Small/Quick vs. Franchise Printers — War of the Worlds
CONSIDER FOR a moment the impact that the Internet revolution—and prior to that, the desktop publishing movement—has had on copy shops, small commercial and quick printers.
In the last 15 years alone, ink-jet and laser printers have become staples of the home office, turning making copies into do-it-yourself projects. On the Web side, Internet specialists such as VistaPrint and PrintingForLess have harvested bread-and-butter elements of commercial printing—business cards, letterhead, brochures, folders and signage—with point-and-click ease.
And in this corner, wearing the blue and white trunks, from the fighting city of your home town, are the battle-tested small commercial and quick printers. They are squaring off against the master of disaster, king of sting: the franchise printer. Your referee is the office superstore, which will occasionally take a swipe at either the small/quick and franchise pugs when they’re not looking. So, maybe a pro wrestling analogy would be more apropos, with OfficeMax wielding a folding metal chair.
The battle lines are not clearly drawn, but the competition for market share is obvious as the venues for waging war have evolved. According to the “Small Commercial and Quick Printer Study: 2006-2011,” commissioned by the Print Industries Market Information and Research Organization (PRIMIR), “walk-in” business—long associated with the quick printer market—accounts for only 15 percent of sales, the same figure garnered by contract work. Inside and direct outside sales, the study says, account for nearly 50 percent of work combined.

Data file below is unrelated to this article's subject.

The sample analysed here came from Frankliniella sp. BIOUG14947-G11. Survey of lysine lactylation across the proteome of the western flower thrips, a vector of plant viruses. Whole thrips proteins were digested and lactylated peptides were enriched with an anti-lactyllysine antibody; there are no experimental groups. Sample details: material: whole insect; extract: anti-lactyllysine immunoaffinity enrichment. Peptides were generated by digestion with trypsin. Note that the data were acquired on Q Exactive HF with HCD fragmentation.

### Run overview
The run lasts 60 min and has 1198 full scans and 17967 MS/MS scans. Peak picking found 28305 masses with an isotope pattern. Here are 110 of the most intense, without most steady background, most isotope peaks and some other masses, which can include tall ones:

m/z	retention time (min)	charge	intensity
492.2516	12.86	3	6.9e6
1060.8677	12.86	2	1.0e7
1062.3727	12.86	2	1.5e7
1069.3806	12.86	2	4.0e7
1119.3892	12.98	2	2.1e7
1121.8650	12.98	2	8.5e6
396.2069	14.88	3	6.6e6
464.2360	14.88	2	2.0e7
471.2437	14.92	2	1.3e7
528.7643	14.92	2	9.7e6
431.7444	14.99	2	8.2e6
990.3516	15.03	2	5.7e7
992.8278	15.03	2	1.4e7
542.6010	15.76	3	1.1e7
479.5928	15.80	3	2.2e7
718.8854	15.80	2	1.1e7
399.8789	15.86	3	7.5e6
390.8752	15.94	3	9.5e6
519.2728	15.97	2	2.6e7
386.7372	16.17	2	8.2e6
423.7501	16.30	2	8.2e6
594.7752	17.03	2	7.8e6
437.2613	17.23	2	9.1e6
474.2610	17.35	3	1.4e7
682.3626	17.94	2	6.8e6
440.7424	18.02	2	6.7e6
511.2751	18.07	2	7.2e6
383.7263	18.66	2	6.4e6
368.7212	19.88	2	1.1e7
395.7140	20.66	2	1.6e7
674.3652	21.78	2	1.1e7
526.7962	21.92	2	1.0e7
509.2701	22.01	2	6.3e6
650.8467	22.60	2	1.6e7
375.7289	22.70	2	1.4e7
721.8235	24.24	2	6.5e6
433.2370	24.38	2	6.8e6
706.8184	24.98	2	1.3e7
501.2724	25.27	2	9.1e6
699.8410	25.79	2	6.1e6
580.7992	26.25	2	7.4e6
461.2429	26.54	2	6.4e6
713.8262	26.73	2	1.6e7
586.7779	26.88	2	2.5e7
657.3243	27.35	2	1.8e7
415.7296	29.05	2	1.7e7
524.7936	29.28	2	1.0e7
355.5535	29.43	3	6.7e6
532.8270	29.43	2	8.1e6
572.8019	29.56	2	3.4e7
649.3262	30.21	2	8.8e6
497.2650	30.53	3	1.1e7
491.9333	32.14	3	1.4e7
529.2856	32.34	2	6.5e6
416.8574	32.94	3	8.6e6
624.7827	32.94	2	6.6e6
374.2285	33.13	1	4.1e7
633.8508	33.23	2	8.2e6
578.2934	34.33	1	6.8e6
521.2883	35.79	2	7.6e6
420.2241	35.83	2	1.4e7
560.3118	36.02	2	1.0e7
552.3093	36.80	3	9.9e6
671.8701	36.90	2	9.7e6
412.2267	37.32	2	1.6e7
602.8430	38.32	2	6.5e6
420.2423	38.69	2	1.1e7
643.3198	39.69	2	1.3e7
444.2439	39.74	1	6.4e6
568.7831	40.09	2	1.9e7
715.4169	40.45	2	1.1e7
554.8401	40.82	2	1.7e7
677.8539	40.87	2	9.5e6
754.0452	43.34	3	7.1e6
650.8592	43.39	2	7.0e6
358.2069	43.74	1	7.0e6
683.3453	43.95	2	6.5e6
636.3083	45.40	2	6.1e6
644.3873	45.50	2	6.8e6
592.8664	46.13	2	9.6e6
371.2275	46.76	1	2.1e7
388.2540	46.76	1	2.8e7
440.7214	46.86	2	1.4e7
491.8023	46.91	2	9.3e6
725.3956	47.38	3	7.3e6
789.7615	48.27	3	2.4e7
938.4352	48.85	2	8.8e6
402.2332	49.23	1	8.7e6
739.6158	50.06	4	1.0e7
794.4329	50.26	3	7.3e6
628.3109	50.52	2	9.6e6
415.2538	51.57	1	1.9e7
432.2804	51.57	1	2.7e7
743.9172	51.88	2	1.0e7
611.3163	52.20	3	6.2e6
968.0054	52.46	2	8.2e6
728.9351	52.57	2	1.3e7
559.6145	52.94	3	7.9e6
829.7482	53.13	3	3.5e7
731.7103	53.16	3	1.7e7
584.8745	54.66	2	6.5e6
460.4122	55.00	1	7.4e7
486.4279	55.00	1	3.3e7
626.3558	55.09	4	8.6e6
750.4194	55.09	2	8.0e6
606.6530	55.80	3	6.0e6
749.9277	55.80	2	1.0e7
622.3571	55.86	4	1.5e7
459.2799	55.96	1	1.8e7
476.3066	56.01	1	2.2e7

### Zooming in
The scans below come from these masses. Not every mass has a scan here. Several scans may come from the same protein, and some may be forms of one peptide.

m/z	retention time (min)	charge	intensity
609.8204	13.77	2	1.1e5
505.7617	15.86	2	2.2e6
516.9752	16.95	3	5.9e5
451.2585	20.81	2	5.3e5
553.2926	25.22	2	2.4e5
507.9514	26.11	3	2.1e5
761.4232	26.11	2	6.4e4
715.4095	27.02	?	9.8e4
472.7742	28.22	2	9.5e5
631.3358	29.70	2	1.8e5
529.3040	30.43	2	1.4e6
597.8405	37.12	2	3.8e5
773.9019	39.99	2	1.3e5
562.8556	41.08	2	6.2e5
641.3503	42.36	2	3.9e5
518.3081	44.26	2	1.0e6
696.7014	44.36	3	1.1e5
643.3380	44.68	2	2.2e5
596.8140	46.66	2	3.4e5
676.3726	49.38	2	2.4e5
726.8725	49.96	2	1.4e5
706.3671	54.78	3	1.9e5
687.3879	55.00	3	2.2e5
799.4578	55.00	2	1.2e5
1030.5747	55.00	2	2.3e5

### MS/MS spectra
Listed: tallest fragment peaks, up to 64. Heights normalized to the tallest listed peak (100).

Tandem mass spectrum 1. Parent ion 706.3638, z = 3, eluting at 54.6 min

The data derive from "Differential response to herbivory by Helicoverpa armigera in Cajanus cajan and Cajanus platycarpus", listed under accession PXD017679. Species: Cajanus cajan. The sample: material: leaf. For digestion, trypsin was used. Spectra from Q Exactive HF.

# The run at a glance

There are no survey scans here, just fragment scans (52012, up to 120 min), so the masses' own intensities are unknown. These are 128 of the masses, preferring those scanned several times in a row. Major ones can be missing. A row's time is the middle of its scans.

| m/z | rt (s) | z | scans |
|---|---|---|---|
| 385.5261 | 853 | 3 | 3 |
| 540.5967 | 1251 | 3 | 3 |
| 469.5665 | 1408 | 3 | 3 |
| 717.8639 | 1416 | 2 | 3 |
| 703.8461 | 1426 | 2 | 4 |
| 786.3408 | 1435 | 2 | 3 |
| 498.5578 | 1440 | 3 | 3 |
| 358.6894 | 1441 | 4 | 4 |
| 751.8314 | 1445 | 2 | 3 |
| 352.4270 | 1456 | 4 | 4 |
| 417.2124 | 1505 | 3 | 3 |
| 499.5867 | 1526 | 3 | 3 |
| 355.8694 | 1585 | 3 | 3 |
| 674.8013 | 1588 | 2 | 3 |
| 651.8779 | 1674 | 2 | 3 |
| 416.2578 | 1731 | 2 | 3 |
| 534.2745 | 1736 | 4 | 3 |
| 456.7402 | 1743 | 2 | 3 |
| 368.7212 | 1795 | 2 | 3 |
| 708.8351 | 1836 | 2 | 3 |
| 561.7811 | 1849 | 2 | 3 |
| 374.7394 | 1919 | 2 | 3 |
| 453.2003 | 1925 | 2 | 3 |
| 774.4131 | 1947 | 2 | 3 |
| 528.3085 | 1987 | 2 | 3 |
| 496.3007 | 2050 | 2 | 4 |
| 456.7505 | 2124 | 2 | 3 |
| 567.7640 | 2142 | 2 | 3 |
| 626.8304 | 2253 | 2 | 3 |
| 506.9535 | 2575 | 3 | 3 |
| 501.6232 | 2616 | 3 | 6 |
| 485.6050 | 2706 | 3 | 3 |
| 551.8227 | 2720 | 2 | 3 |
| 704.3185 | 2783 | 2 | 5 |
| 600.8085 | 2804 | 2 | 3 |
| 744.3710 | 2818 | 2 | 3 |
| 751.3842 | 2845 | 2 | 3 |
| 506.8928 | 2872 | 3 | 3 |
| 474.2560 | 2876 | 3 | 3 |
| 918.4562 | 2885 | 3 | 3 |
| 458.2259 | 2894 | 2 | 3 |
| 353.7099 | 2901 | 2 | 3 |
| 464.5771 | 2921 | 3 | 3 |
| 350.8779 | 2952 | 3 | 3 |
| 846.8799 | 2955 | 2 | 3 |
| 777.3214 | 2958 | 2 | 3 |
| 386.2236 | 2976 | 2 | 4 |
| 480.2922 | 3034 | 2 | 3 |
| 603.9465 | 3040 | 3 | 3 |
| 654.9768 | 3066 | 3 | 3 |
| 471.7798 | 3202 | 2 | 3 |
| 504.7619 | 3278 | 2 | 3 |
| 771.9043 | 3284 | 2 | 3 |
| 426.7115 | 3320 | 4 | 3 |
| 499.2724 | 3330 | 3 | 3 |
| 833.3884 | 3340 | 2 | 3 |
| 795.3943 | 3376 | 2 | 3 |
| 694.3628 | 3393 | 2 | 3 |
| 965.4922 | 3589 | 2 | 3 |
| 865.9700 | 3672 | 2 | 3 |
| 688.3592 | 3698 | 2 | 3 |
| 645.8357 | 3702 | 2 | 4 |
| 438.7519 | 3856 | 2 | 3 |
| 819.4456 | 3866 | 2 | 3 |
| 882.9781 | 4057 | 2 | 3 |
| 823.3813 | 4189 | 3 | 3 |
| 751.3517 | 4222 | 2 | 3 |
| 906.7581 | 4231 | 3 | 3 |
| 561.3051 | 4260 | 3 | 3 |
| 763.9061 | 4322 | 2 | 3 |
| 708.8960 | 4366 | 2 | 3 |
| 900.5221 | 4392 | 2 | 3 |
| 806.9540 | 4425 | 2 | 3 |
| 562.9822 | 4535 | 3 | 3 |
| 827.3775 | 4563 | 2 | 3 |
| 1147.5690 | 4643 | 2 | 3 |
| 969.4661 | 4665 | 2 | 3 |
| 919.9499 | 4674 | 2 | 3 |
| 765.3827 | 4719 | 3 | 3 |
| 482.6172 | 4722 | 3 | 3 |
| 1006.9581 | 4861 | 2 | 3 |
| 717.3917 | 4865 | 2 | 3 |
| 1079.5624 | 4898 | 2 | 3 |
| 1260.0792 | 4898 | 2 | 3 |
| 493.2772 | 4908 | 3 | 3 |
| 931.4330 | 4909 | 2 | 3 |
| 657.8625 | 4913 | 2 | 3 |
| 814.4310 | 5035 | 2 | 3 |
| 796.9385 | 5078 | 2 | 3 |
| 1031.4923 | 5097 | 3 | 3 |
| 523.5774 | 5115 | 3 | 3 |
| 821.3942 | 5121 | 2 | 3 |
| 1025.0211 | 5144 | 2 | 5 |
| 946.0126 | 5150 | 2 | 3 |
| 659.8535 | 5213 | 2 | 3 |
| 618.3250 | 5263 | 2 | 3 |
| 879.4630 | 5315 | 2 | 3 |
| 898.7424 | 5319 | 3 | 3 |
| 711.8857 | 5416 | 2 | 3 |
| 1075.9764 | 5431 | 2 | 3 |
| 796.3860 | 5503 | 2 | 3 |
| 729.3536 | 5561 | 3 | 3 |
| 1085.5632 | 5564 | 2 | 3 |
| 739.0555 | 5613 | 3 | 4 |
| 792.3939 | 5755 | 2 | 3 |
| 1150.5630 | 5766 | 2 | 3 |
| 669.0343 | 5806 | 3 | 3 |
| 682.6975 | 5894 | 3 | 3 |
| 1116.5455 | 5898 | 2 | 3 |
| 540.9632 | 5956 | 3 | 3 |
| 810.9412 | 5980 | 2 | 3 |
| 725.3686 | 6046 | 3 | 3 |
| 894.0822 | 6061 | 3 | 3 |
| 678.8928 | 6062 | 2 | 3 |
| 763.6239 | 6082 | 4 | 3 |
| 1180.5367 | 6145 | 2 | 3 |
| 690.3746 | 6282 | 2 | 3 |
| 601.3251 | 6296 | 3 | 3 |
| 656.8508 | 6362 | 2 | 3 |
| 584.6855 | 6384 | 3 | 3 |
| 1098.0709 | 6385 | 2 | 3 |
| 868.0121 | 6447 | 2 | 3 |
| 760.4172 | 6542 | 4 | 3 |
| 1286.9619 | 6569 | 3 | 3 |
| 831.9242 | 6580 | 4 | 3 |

John Peterson, owner of St. Louis-based Kopytek, has the advantage of having operated as a printing franchise prior to becoming independent in 2001. In going solo, Peterson moved from being a retail outlet to more of a larger format commercial printer that specializes in sell sheets, three- and six-panel brochures, and posters.
“Having been on the other side of the coin, I know what they’re dealing with,” Peterson says of franchisees. “Markets changed pretty dramatically. Our overlap with them really occurs on short-run digital color and what I consider small home office-based business. We have a number of customers with home-based businesses that need a fair amount of printing. Those customers are susceptible to the supercenter/franchise printer.